Sites of Value: architecture and valuation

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"Sites of value: architecture and valuation" is a conference on architectural sociology, organised by Hilmar Schäfer and Johannes Coughlan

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Throughout the 1980s and 1990s, profound processes of “cultural regeneration” and “culturalisation” have transformed Western cities in terms of their specifically “cultural” qualities (experience value, consumption, tourist value etc.). These shifts are accompanied by social controversies regarding the role and purpose of architecture as either a vehicle for city branding and gentrification within the urban economy, or an agent to accomplish goals of different forms: aesthetic, political, ecological, etc. In this context, the built environment is increasingly becoming the centre of conflicting social practices of evaluation. Accordingly, the study of valuation and evaluation promises to offer a link between the research into concrete architectural practices and the wider concerns of cultural sociology and social theory.

Sociologists of architecture have addressed a large range of issues that lie at the core of cultural sociology, such as the construction of national and other collective identities through buildings (Delanty/Jones 2002; Vale 1998), the politics surrounding such identities (Jones 2011), the “social classification” enacted by buildings (Grubbauer 2014; King 2010), or their (material) agency (Gieryn 2002; Yaneva 2008). Reformulations of cultural theories more generally (Reckwitz 2002) have re-shaped studies of architecture and moved them beyond a “representationalist” paradigm towards praxeological (Hirschauer 2005, Gieryn 2002), performative (Thrift 2007), actor-network (Latour/Yaneva 2008) and neo-materialist (Voyatzaki 2018) methodologies.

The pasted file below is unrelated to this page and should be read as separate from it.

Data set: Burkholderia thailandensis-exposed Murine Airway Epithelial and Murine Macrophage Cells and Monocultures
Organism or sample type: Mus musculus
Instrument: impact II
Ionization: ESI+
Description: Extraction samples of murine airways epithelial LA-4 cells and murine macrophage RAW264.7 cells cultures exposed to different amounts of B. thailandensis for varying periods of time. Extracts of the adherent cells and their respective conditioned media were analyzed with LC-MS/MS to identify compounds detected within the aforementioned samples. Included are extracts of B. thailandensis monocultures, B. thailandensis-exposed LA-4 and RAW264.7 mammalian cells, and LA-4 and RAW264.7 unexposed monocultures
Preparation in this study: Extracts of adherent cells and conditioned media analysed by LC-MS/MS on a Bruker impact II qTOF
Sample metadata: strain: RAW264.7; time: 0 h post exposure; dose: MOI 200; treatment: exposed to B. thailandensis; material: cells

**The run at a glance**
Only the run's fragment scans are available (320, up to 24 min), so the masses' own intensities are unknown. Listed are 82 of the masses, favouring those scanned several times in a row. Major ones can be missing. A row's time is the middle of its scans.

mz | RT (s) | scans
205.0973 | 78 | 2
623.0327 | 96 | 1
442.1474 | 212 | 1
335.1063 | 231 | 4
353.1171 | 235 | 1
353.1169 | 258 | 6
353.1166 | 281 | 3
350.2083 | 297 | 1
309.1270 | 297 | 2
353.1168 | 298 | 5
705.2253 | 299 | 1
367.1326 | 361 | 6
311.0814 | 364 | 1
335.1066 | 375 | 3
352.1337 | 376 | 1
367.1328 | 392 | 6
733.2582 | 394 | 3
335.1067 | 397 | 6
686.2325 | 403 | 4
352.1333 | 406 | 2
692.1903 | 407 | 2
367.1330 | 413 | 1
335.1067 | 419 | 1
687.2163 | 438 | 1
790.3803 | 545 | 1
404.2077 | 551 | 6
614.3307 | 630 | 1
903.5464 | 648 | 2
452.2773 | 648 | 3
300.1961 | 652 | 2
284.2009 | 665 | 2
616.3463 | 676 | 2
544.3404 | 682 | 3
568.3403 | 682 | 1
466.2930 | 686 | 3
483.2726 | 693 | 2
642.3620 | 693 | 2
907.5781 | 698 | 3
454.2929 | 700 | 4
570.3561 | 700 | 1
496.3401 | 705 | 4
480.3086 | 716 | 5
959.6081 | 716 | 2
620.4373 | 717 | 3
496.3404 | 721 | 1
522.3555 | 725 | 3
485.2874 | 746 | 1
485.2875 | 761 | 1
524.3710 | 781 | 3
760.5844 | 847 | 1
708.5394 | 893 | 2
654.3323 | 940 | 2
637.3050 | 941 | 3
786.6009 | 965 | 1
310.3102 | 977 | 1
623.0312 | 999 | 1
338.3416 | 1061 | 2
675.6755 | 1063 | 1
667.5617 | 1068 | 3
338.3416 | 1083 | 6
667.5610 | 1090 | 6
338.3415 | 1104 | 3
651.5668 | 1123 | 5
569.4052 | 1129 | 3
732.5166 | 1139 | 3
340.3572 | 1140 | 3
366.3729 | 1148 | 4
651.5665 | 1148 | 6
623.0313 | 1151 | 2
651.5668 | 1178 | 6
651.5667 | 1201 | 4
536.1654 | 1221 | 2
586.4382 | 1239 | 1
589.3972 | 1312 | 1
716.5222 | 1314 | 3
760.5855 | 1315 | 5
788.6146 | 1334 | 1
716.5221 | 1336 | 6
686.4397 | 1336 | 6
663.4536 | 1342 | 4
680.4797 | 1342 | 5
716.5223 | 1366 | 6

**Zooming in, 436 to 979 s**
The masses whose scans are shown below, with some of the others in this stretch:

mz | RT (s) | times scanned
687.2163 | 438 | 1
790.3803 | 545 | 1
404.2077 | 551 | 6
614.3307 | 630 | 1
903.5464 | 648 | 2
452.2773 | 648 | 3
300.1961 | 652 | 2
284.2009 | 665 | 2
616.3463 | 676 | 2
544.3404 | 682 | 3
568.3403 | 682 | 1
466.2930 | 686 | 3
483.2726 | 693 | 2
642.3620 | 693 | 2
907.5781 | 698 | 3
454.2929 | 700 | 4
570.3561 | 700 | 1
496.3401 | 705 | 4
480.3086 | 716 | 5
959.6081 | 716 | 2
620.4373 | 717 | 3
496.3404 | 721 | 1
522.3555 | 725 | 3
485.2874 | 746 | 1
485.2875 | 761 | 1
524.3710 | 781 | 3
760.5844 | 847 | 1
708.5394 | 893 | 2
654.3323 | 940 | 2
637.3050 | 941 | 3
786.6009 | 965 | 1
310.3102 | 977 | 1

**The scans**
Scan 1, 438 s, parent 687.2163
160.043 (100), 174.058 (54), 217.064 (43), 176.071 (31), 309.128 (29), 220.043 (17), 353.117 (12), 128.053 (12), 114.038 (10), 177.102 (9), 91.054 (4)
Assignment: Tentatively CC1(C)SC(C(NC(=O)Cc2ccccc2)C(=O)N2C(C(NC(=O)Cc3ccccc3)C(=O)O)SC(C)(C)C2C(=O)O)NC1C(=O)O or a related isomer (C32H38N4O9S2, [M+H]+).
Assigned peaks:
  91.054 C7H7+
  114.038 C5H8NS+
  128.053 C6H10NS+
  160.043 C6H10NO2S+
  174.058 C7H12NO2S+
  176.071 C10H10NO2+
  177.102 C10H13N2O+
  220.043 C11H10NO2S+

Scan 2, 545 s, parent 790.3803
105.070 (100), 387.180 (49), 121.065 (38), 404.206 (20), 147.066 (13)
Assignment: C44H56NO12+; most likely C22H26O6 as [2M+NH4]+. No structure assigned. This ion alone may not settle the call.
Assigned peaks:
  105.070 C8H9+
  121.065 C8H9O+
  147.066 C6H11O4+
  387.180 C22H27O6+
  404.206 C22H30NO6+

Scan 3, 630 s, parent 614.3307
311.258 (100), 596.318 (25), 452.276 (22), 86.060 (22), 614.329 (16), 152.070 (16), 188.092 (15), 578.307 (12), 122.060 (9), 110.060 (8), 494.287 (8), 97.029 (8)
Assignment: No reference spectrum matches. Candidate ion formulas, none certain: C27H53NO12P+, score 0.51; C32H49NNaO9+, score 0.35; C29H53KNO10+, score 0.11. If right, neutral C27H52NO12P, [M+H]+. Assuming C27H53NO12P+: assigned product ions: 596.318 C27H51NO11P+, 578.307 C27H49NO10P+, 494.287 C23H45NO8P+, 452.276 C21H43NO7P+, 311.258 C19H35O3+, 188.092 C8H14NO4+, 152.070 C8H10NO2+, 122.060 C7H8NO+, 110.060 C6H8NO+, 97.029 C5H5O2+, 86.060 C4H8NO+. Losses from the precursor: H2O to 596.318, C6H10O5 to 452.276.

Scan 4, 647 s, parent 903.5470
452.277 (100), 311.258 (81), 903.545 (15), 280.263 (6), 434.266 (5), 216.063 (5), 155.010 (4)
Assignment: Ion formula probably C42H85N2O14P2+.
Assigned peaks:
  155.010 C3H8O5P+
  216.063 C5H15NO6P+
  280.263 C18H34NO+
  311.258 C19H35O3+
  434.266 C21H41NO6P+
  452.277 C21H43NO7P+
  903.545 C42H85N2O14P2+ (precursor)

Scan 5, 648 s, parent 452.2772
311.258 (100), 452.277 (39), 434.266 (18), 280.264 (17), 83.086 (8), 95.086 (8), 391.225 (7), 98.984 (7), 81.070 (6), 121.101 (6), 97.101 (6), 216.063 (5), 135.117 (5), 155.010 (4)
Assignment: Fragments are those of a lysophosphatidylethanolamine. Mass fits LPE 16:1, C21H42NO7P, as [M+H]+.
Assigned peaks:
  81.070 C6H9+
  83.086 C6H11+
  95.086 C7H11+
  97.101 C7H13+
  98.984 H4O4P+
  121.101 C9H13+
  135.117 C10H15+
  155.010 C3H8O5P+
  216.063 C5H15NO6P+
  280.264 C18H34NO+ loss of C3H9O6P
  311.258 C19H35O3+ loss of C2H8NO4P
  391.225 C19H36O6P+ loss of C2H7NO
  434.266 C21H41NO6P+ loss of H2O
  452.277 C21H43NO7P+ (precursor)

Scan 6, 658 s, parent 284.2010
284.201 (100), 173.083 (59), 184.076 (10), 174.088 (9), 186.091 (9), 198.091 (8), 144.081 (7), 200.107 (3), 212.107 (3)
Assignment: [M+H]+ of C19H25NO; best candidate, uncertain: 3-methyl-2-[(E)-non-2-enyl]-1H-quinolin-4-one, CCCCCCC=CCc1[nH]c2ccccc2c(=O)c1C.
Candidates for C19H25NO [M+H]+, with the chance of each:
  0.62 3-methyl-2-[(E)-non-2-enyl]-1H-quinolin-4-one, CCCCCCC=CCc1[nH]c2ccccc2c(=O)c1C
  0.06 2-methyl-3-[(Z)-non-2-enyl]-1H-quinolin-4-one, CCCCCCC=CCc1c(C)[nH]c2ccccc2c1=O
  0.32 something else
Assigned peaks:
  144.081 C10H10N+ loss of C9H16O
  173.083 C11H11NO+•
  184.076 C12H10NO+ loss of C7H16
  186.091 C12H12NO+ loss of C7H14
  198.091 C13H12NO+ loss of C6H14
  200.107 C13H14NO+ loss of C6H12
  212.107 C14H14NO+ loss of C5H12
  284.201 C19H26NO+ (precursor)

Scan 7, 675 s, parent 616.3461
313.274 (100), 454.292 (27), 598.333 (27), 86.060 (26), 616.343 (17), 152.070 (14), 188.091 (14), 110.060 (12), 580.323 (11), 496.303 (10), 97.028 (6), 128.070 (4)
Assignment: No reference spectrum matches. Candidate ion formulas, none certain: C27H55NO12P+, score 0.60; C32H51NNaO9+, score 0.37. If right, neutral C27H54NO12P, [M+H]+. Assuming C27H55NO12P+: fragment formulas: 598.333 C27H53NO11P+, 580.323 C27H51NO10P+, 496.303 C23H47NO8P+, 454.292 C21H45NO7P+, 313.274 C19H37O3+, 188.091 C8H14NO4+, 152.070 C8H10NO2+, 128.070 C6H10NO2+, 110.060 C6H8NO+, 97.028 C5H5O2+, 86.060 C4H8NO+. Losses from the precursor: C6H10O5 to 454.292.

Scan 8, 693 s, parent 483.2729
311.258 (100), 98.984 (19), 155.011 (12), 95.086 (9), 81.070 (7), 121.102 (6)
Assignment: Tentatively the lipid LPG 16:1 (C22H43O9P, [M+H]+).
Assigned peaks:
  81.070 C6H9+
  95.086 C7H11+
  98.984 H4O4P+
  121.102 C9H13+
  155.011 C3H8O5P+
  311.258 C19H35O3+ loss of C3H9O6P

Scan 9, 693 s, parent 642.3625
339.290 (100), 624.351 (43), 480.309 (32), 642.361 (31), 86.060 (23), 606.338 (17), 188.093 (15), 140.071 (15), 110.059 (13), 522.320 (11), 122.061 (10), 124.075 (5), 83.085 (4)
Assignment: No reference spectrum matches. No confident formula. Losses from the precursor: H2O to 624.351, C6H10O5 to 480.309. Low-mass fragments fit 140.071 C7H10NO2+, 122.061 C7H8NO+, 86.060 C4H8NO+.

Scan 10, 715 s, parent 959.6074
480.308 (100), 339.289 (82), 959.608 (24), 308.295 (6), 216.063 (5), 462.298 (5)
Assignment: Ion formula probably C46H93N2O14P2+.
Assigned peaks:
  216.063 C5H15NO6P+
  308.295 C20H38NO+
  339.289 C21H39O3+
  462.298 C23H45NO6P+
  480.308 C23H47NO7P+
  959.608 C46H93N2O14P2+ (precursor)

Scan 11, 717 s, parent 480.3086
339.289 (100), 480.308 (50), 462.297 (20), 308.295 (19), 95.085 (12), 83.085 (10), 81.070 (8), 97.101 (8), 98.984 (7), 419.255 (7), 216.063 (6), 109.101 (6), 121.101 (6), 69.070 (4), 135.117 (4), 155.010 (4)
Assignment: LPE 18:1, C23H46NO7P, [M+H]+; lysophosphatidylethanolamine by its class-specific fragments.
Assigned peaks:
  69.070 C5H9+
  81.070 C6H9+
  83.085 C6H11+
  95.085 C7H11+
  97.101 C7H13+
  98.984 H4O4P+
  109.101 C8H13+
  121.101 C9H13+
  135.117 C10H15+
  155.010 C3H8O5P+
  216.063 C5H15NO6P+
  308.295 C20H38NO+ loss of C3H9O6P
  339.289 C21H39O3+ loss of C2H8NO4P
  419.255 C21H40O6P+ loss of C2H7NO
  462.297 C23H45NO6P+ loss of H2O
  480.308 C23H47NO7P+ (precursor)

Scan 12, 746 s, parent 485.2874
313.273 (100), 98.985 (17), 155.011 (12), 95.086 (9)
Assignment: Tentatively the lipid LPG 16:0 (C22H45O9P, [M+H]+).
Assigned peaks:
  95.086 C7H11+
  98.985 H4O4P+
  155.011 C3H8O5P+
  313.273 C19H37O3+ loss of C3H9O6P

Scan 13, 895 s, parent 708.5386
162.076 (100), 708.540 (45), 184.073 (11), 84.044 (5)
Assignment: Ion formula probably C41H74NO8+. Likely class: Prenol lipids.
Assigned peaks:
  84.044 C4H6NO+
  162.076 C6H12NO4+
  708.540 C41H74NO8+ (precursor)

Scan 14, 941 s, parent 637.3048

Larger social issues have an impact on architects’ practice and self-understanding. Practices of valuation become the centre of such negotiations of architecture’s place in (late) modern societies. For example, institutionalised settings such as competition juries, public design forums, or UNESCO world heritage evaluations, assemble actors around architecture as a shared “matter of concern”. These assemblages are called upon to evaluate given buildings or design concepts according to different and often conflicting measures of, for example, economic profitability, aesthetic appeal, cultural and historical “fit”, or sustainability. Apart from these practices of valuation in architectural work and institutions of valuation, architectural discourses also negotiate competing values that all seek to contextualise the urban form within larger social concerns. These issues range from sustainable and “social” architecture, to concerns about authenticity and a re-evaluation of “vernacular” architecture (Grubbauer 2017).

Practices of architectural valuation are especially pertinent in the context of what Boltanski and Esquerre (2016, 2017) have described as the “economy of enrichment” – an area of economic activity that is structurally distinct from the “standard economy” of mass production and consumption. In this “economy of enrichment”, practices of valuation ensure the recognition of cultural goods as both economically and aesthetically valuable. This perspective has the potential to relate “valorisations” (Vatin 2013) of the existing and future urban built environment in the work practices of architects with institutional forms of “evaluation” and recent theories of society.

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